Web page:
Citizen Journalism with a Better Flavor
Do not remember the former things, nor consider the things of old. Behold I do a new thing, Now it shall spring forth; Shall you not know it? I will even make a road in the wilderness and rivers in the desert." Isaiah 43:18-19
When peace like a river attendeth my way..."
Kris' beautiful soprano voice carried the old hymn as it filled the little church on Big Diomede. The memorial service for Rupert Zimmerman had begun. After successfully building and operating the twin spans across the Diomedes that linked Siberia to Alaska, Zimmerman had embarked on a venture to build a more Southern crossing across St. Lawrence Island. Though the day of the groundbreaking dawned with a chill and an icy rain, the old man had insisted on turning the first spade of earth. He returned to Wales and took sick, never to leave his bed again. At ninety-three years of age, Rupert Zimmerman succumbed to pneumonia.
His wife Pat and daughter Elizabeth were by his side as he passed away, Elizabeth's husband Martin and the next generation of children came in and out of the room quietly, but constantly. The loner who had fought all odds to build what had never been built before now basked once more in the joy of family! Pat tried to keep him on a healthy diet to the very end but Kris sneaked in a big dish of macaroni and cheese anyway. The aroma carried Zimmerman back to memories of big dinners with extended family in the big white farmhouse in Virginia. His eyes closed for the last time after a grandchild had done something naughty in the room... prompting a scolding from her mother, while reminding Zimmerman of a similar incident of shared complicity with a favorite cousin! Pat saw through her tears, she thought, a smile... no, was it a mischievous grin?, then the old man was at last at peace.
Kris fought tears as she brought the hymn to a close. Her husband rose to give, or so everyone thought, the eulogy. Though his eyes were red, his face had a look of mischief upon it as he produced a letter. "We are here to remember Rupert Zimmerman, a man who always had to have the last word. Well, true to form, Mr. Zimmerman handed this to me a few days ago." Some people chuckled quietly. Greene continued: "Rupert Zimmerman's story is an unusual one, to be sure. No doubt he will go down in history for his foresight and perseverance in building one of the great wonders of the world. That, Mr. Zimmerman felt, would be a gross oversimplification."
Dear Friends, and those who would never call me friend, dare I say you who will never find it in your heart to forgive me,
I do not want to be enshrined as the hero I am not, nor do I wish to be simply reviled as the monster I indeed was. Please humor a dying man and listen to my story:"
Zimmerman began with a description of the day he and Martin O'Malley had camped on the mountain at Wales, having secured the capital and commitment necessary to build his great bridge. They'd brought a large quantity of Guinness along to toast their new venture. Staring across the Strait at midnight, they began to raise their glasses in salutes, both lofty and unprintable, to the great work they were about to embark on. They succeeded in getting terribly drunk and setting their tent on fire, destroying their provisions. Ashamed to drag themselves back into Nome early, they slept under the stars and ate the flora that they'd learned about in survival training. They'd concocted a story about getting very sick but Elizabeth knew her father and her husband too well to buy it. To her credit, she'd let them keep it.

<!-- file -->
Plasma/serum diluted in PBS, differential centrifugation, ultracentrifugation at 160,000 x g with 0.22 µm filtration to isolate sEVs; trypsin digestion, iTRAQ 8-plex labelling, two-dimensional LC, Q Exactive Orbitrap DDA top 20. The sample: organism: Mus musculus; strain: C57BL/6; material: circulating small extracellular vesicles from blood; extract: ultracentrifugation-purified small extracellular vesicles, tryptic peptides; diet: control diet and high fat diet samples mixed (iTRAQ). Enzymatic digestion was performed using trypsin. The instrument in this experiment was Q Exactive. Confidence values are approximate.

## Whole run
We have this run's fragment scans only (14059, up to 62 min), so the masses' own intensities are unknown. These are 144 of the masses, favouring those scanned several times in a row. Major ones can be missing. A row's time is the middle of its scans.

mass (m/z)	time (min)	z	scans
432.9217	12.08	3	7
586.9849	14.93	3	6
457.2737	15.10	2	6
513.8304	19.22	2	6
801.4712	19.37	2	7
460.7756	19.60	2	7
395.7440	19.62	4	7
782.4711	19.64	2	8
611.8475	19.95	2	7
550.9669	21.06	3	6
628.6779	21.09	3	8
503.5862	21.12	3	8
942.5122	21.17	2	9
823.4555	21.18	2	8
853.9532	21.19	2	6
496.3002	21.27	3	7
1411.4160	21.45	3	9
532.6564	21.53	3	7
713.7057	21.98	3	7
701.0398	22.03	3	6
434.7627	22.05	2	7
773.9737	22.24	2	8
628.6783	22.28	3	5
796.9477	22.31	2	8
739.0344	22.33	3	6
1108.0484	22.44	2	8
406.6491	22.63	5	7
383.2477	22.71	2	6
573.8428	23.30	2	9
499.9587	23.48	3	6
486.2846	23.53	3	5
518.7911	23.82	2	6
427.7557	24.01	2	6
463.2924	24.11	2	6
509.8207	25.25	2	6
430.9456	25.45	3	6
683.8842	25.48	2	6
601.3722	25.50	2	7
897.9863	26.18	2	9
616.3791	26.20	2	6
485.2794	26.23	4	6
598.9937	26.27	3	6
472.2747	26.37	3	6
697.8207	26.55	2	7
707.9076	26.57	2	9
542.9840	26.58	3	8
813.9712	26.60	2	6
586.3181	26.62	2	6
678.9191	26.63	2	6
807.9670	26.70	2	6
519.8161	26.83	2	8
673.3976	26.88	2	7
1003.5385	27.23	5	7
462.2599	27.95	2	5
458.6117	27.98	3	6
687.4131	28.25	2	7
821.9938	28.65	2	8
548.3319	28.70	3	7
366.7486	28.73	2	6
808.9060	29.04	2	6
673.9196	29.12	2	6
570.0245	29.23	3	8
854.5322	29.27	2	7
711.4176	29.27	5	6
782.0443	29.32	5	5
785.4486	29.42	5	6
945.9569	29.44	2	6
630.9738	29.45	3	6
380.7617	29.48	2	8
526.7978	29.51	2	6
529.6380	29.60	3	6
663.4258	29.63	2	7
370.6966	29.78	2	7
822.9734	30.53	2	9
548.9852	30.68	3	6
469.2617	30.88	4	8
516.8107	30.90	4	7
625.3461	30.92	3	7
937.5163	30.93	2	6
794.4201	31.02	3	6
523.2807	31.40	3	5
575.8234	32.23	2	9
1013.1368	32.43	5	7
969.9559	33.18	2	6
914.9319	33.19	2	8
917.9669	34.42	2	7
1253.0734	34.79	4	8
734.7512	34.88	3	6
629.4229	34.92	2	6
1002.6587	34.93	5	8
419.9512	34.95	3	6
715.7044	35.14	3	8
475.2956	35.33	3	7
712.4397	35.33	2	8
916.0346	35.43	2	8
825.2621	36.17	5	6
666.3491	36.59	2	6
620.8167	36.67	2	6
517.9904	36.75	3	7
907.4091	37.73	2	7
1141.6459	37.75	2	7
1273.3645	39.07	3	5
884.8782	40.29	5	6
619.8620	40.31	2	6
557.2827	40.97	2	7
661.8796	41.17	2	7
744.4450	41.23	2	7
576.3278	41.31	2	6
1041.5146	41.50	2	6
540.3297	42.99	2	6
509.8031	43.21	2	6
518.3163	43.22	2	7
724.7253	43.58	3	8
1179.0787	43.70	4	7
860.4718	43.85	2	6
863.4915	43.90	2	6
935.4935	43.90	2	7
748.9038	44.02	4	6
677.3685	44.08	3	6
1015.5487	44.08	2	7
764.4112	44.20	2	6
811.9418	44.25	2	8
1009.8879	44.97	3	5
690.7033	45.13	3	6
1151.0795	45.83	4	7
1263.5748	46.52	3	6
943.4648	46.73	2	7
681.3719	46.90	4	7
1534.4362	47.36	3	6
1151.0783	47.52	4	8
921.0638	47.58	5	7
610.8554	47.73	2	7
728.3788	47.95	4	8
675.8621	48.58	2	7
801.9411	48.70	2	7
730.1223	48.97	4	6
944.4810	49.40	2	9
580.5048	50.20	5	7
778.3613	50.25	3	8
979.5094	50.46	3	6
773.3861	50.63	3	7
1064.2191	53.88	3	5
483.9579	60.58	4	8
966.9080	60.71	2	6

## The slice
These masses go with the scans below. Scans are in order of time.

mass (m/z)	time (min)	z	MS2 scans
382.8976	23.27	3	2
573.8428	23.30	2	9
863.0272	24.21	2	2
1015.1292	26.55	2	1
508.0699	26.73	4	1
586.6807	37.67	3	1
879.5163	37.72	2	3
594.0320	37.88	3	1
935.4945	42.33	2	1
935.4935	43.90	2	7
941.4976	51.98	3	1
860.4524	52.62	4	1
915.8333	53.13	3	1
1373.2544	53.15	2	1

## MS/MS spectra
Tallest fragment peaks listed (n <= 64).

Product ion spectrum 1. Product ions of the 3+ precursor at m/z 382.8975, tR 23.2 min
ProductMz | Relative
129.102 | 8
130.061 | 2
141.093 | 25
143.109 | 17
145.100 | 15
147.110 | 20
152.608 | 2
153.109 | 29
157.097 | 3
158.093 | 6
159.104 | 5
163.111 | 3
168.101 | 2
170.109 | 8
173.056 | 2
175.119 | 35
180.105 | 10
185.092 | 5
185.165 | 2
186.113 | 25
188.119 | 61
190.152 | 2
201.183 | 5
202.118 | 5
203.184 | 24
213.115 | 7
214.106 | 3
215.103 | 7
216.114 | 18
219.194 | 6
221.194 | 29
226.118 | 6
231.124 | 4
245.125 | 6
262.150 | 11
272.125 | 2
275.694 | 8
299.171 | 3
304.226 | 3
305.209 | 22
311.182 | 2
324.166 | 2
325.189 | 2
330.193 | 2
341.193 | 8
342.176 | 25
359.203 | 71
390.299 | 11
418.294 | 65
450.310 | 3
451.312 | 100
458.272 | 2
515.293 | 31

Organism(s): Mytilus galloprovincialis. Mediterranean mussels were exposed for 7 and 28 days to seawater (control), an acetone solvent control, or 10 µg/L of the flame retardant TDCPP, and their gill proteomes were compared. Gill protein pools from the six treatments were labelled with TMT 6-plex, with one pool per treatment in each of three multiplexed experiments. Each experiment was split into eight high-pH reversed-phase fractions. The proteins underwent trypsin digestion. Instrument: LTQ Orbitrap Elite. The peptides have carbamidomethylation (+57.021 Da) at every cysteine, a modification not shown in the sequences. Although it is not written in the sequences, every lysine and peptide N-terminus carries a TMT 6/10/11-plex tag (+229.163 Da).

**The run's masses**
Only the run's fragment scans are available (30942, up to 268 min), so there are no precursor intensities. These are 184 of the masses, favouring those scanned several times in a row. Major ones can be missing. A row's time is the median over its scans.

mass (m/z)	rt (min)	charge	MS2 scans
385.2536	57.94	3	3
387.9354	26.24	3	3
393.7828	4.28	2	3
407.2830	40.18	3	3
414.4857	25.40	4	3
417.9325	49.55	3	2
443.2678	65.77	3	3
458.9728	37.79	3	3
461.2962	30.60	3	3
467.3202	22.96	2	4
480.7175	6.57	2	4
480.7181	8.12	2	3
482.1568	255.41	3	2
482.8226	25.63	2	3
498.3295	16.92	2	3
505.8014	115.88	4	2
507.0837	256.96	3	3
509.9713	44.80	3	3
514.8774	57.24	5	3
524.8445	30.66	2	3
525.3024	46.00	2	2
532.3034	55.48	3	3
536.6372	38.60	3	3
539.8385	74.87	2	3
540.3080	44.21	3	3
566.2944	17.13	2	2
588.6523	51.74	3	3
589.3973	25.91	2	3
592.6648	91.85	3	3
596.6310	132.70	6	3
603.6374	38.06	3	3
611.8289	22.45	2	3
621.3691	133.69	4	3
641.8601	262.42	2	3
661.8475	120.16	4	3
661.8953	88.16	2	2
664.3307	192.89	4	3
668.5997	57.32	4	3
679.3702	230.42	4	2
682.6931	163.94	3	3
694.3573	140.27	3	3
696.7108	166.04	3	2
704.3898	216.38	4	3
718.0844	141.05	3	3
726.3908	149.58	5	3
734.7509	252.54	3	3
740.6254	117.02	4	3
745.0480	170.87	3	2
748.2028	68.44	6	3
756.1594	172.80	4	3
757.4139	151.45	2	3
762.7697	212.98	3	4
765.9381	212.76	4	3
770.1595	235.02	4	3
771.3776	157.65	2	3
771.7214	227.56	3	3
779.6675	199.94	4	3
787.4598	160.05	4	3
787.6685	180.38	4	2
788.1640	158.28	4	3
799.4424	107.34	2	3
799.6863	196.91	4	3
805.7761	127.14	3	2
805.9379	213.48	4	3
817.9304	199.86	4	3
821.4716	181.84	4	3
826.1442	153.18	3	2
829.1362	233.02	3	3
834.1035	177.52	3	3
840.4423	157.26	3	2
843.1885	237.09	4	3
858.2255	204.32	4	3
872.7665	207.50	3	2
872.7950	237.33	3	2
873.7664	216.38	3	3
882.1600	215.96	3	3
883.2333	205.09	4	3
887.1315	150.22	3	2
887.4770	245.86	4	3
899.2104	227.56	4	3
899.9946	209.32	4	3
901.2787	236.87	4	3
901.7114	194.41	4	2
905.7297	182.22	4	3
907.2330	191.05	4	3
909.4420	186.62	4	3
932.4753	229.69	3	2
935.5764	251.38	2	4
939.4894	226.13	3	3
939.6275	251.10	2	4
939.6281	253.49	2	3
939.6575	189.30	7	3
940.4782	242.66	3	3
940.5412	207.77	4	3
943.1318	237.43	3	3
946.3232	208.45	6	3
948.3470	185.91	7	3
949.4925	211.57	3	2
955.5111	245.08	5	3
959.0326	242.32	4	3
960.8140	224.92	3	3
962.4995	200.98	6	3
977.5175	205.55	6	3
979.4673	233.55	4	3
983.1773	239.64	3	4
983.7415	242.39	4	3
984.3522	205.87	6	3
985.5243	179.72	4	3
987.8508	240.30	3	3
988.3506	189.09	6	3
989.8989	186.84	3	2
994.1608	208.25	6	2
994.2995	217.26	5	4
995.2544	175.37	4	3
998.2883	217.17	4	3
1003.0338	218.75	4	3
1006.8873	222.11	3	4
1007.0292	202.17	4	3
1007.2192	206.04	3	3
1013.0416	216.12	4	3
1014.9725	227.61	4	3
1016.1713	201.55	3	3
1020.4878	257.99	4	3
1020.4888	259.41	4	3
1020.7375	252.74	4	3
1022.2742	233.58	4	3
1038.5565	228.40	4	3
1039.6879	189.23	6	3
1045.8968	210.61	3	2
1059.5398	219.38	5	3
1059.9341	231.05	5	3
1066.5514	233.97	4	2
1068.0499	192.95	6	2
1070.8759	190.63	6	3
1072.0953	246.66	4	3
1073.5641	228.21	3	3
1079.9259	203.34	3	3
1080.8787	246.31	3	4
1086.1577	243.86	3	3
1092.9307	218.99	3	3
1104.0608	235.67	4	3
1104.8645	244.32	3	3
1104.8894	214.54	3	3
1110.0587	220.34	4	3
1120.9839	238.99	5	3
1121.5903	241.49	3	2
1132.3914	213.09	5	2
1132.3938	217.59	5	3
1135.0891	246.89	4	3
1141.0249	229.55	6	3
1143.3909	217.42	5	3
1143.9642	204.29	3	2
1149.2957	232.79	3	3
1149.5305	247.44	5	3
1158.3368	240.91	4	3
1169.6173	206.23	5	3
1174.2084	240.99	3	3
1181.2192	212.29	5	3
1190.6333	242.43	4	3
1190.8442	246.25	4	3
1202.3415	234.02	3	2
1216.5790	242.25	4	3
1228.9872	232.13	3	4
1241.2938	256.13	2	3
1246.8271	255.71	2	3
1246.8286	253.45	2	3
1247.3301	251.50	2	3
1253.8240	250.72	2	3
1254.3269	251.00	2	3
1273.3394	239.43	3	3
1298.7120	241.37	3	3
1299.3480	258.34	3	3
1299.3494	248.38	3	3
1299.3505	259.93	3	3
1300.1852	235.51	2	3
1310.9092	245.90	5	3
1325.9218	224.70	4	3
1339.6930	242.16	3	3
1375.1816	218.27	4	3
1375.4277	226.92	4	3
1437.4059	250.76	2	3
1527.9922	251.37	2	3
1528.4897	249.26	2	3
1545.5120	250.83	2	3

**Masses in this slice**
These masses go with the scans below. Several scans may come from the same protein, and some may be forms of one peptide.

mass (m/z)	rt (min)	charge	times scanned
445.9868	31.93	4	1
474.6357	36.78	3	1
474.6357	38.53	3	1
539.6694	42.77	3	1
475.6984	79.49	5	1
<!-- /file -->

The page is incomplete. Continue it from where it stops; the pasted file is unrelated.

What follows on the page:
Elizabeth was the Zimmerman's youngest daughter, but she was the one who was kindred spirit to her dad. Pat rolled her eyes thinking of how they'd conspired to bring ice cream into the house time after time during her girlhood. Rupert and Elizabeth had hiked some of the Appalachian Trail together and they had formed a bond that had carried well into their working life. Zimmerman had gone though a slew of assistants before bringing Elizabeth in saying: "Try this and see if you like it, if you do we'll make a job for you here." Elizabeth had the uncanny ability to read her father. She could call him on a questionable decision but knew him well enough to tolerate his seeming to follow rabbit trails. More than once she'd 'reconstructed' documents that he'd misplaced or simply forgotten rather than make a scene demanding them.
She and Martin had both put their foot down when Zimmerman had demanded the Big Diomede Ship Crossing Suspension Bridge not run over what he'd originally budgeted. Cost overruns were threatening to stop the project and investors were ready to bail, but the cheaper span resulted in a short suspension span that rose and fell rapidly, creating a 'blind hill' for drivers approaching the top of the arc. Zimmerman was never much for saying: "I can't afford it.", but his clear proclamation: "Bad bridge or no bridge." was something even Zimmerman's closest colleagues, his son-in-law and daughter couldn't argue with.
(to be continued) [click to read]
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